(including support to IWRM), 30% in WSS, and the rest in water and land related area.

– RWSSI Trust Fund leveraged investments in RWSS..

• Multinational projects received about 4% of the water portfolio, with strong elements of IWRM.

• The Bank has diversified its water portfolio, but most investment projects are still concentrated in water supply and sanitation, though projects in

water and the environment are gaining their shares.

The Bank also supported policy and institutional capacity development...

• The Bank’s TA Portfolio had also grown over time, but was still very small

(in UA value terms), i.e., UA 58.4 million.

• About 40% of the AWF portfolio (Euro 30 million) was dedicated to IWRM related capacity development in RMCs (for drafting legislation, conducting related studies, seminars).

• A program loan for Morocco: water sector reform, including IWRM implementation.

• As part of investment projects (up to 10% of the project loan or grant).

• WPP and RWSSI also contributed.

But these are relatively small amounts for a portfolio of more than UA3 billion over the ten year period.

Operations Evaluation Department-OPEV

The IWRM quality at entry of projects was


satisfactory in many areas, but...

• However, there was very little focus on IWRM in the terms of developing a comprehensive, and cross-sectoral strategic approach for water resources allocation and conservation.

• Project level economic analysis was often inadequate – e.g.., opportunity cost of water was not taken into account, little attention was given to WRM at catchment areas and related cost of ‘not doing WRM for water supply entities and the nation’ was not explored.

• CSPs were not always informed by country water sector assessments and assistance strategies.

Project Performance:

Only about half of the completed projects have satisfactory ratings..

• Of the 16 projects with unsatisfactory ratings (i.e. ,requiring substantial improvement): 5 were in irrigation subsector, 3 each in urban and rural WSS, another 3 in fisheries, and 1 in each in hydropower, WRM, rivers and lakes subsectors.

• The top three reasons for unsuccessful ratings were shortfall in achieving outputs and outcomes (75% cases), lack of timeliness (69%), and unlikely sustainability (44%).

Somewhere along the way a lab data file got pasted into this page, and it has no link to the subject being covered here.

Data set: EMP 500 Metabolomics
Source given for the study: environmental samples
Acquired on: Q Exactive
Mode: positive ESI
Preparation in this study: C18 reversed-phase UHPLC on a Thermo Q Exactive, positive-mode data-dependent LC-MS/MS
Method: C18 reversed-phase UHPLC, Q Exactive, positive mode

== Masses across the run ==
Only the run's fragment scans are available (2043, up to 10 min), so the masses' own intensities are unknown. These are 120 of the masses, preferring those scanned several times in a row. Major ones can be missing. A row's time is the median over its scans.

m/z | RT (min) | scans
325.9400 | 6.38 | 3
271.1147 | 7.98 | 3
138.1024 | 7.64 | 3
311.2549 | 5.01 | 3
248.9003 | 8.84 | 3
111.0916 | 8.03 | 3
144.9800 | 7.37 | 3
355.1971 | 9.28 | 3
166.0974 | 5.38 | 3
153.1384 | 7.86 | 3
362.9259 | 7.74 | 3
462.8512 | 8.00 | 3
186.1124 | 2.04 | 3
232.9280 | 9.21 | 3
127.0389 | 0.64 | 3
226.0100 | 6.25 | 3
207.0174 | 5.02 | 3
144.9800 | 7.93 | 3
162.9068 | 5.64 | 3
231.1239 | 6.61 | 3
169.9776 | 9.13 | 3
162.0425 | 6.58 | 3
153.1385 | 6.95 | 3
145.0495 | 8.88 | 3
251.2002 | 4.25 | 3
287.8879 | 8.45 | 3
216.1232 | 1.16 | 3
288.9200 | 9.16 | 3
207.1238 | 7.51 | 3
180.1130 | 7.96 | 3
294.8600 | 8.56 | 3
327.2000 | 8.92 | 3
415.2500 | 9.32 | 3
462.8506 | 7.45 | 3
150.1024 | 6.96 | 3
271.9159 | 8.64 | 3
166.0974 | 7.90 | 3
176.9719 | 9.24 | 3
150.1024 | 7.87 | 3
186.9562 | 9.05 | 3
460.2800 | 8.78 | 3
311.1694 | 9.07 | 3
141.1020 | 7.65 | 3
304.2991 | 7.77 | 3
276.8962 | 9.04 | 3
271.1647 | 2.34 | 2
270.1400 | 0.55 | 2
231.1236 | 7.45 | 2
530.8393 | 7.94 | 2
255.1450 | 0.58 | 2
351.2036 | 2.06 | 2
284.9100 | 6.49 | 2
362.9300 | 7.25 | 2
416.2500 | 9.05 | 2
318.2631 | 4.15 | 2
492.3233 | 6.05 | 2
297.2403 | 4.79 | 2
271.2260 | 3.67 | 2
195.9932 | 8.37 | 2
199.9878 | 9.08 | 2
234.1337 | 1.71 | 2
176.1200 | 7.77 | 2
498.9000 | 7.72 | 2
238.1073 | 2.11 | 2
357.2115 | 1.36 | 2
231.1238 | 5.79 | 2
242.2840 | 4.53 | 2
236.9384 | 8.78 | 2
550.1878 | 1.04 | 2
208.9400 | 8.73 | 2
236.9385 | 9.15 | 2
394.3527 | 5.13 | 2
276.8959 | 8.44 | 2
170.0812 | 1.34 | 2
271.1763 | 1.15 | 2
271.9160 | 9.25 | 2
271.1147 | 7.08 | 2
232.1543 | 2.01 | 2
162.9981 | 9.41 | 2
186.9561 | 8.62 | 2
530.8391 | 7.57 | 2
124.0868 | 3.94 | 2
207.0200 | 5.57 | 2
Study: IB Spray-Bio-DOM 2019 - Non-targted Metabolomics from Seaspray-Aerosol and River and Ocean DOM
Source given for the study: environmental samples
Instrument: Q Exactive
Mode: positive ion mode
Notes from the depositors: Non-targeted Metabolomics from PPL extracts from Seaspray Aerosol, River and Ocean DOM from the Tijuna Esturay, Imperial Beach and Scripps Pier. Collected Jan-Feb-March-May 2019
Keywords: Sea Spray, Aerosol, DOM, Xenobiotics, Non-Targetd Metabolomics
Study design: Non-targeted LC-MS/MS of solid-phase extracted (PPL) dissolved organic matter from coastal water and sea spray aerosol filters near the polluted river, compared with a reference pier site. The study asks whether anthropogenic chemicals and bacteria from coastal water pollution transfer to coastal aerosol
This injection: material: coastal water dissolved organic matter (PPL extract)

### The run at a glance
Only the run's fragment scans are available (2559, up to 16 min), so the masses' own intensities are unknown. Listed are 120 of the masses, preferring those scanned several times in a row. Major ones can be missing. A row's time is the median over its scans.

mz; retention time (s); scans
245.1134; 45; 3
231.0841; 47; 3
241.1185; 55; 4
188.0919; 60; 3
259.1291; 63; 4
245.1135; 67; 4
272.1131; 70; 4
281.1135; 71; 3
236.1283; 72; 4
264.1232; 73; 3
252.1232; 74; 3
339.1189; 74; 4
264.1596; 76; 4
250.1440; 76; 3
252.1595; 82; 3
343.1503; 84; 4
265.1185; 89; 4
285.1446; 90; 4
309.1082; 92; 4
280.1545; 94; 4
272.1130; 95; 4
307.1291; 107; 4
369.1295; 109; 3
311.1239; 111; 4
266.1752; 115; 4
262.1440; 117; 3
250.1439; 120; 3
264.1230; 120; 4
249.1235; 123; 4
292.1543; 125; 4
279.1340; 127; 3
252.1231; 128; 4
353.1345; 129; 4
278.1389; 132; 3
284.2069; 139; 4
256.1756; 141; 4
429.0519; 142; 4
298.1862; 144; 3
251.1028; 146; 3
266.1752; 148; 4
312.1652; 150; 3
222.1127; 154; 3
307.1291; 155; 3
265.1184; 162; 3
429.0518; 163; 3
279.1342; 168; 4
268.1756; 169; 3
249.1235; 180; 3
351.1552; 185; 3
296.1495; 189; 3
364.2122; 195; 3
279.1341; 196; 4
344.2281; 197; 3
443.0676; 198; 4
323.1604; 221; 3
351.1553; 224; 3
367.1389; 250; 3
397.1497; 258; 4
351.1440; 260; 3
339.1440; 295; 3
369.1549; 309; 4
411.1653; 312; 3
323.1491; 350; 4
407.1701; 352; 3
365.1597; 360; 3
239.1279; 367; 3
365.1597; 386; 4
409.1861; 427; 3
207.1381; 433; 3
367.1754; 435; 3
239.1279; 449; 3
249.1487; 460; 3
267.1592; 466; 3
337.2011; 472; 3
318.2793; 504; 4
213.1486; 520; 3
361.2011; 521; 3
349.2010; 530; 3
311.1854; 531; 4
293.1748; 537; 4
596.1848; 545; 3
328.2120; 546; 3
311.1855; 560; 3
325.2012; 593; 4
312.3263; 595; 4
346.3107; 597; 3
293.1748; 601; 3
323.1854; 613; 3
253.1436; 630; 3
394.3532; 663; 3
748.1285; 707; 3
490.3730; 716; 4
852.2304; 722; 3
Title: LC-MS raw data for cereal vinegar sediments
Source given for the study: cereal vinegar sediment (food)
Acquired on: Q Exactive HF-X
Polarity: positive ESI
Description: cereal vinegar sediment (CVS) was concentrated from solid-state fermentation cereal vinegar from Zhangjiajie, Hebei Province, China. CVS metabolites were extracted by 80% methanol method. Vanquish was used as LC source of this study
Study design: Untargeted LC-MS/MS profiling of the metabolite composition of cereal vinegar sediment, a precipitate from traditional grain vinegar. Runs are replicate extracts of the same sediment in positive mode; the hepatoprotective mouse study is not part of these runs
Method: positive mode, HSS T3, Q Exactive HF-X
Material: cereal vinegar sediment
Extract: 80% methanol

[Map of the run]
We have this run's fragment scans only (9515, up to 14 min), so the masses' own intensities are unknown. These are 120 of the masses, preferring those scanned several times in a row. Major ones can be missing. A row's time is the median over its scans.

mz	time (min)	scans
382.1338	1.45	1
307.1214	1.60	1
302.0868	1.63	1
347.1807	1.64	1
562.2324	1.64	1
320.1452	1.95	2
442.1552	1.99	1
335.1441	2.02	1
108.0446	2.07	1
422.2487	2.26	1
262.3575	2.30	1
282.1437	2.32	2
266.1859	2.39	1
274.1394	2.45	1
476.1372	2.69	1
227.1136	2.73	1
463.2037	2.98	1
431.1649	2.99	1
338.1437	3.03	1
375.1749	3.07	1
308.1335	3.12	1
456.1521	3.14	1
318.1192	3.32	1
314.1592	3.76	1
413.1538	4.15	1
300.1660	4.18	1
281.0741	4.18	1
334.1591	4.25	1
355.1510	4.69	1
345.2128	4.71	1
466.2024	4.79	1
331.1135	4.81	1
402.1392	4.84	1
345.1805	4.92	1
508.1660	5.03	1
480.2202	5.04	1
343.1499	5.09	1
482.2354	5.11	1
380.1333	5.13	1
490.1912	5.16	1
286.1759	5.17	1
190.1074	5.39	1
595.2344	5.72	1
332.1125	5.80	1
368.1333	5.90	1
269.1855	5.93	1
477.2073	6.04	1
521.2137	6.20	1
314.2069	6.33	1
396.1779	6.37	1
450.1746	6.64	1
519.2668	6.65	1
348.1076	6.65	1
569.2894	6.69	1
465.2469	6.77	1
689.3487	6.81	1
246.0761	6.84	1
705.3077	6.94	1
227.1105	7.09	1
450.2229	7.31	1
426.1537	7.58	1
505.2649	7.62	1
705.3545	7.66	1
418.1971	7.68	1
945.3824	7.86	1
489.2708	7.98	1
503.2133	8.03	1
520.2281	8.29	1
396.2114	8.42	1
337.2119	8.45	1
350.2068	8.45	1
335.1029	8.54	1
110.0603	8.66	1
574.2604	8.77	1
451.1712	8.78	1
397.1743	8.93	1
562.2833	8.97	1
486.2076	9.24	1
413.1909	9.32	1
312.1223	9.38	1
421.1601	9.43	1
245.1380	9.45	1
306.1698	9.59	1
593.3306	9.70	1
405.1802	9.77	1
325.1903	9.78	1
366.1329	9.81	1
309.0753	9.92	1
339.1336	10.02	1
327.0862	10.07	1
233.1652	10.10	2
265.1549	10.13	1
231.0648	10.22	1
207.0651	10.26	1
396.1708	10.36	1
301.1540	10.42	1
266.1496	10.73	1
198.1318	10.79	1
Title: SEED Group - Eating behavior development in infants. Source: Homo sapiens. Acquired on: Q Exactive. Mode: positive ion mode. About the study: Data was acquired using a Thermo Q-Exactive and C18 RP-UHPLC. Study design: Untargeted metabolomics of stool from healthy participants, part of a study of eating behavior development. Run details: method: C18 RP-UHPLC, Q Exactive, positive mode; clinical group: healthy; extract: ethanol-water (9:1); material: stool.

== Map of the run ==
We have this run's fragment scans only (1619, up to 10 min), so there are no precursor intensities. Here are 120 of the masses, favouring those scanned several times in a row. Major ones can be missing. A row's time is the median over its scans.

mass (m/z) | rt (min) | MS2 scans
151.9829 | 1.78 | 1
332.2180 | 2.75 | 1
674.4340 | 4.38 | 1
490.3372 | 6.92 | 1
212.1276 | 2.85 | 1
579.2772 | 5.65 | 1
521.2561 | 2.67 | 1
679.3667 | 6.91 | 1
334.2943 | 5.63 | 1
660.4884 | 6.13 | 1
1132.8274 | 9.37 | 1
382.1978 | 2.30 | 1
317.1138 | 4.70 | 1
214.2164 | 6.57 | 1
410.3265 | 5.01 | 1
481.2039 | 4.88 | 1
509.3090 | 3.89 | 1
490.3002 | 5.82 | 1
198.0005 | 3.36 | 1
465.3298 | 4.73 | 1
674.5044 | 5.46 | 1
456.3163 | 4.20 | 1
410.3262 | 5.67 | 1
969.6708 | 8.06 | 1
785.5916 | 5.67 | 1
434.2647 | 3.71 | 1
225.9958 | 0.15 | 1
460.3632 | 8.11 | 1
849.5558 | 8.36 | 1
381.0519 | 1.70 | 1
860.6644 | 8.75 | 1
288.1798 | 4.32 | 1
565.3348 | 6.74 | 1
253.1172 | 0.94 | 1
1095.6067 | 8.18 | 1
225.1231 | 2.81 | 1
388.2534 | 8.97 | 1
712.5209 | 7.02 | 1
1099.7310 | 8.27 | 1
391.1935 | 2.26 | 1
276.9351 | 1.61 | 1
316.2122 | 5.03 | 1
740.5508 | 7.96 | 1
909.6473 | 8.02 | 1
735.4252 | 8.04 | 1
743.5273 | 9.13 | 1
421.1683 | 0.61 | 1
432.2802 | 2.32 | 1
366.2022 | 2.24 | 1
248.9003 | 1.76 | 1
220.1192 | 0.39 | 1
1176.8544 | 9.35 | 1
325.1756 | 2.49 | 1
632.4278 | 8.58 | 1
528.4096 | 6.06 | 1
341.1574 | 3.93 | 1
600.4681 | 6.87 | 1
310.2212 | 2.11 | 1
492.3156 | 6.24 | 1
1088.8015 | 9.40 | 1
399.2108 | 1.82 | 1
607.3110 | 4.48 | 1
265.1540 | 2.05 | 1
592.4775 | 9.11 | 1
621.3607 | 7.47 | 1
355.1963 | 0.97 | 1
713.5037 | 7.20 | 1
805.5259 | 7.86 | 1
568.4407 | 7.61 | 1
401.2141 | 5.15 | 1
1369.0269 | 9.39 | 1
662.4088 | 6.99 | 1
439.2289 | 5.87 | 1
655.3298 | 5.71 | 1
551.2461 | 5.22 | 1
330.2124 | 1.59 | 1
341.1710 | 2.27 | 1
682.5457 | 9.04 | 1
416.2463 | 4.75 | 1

Key lessons from completed projects..

• More attention is needed to improve project performance ratings at implementation completion.

• Problems of capacity constraints and adequate financing undermine project sustainability and need to be resolved before project implementation ends.

• Adherence to IWRM principles can improve overall project performance and sustainability, as implied by the PCR ratings.

• Cross-sector coordination at the Bank can improve synergy and project outcomes at the country level (e.g, between water and electricity).

• SWAp is a useful modality for rural water supply and sanitation and for policy and institutional reform and capacity building for IWRM implementation.

• PPPs are useful in WSS projects, particularly where local conditions are taken into consideration and cost recovery is possible.

Lessons drawn from the Country Case Studies..

• RMCs are more aware and active in IWRM implementation with external support.

• Country water assessment and assistance strategy formulation are useful

• Putting in place IWRM legislations, institutional framework, and implementation plans is necessary. Water data base and monitoring is very useful to inform the stakeholders.

• Decentralisation and autonomy of local water related agencies are helpful in IWRM implementation.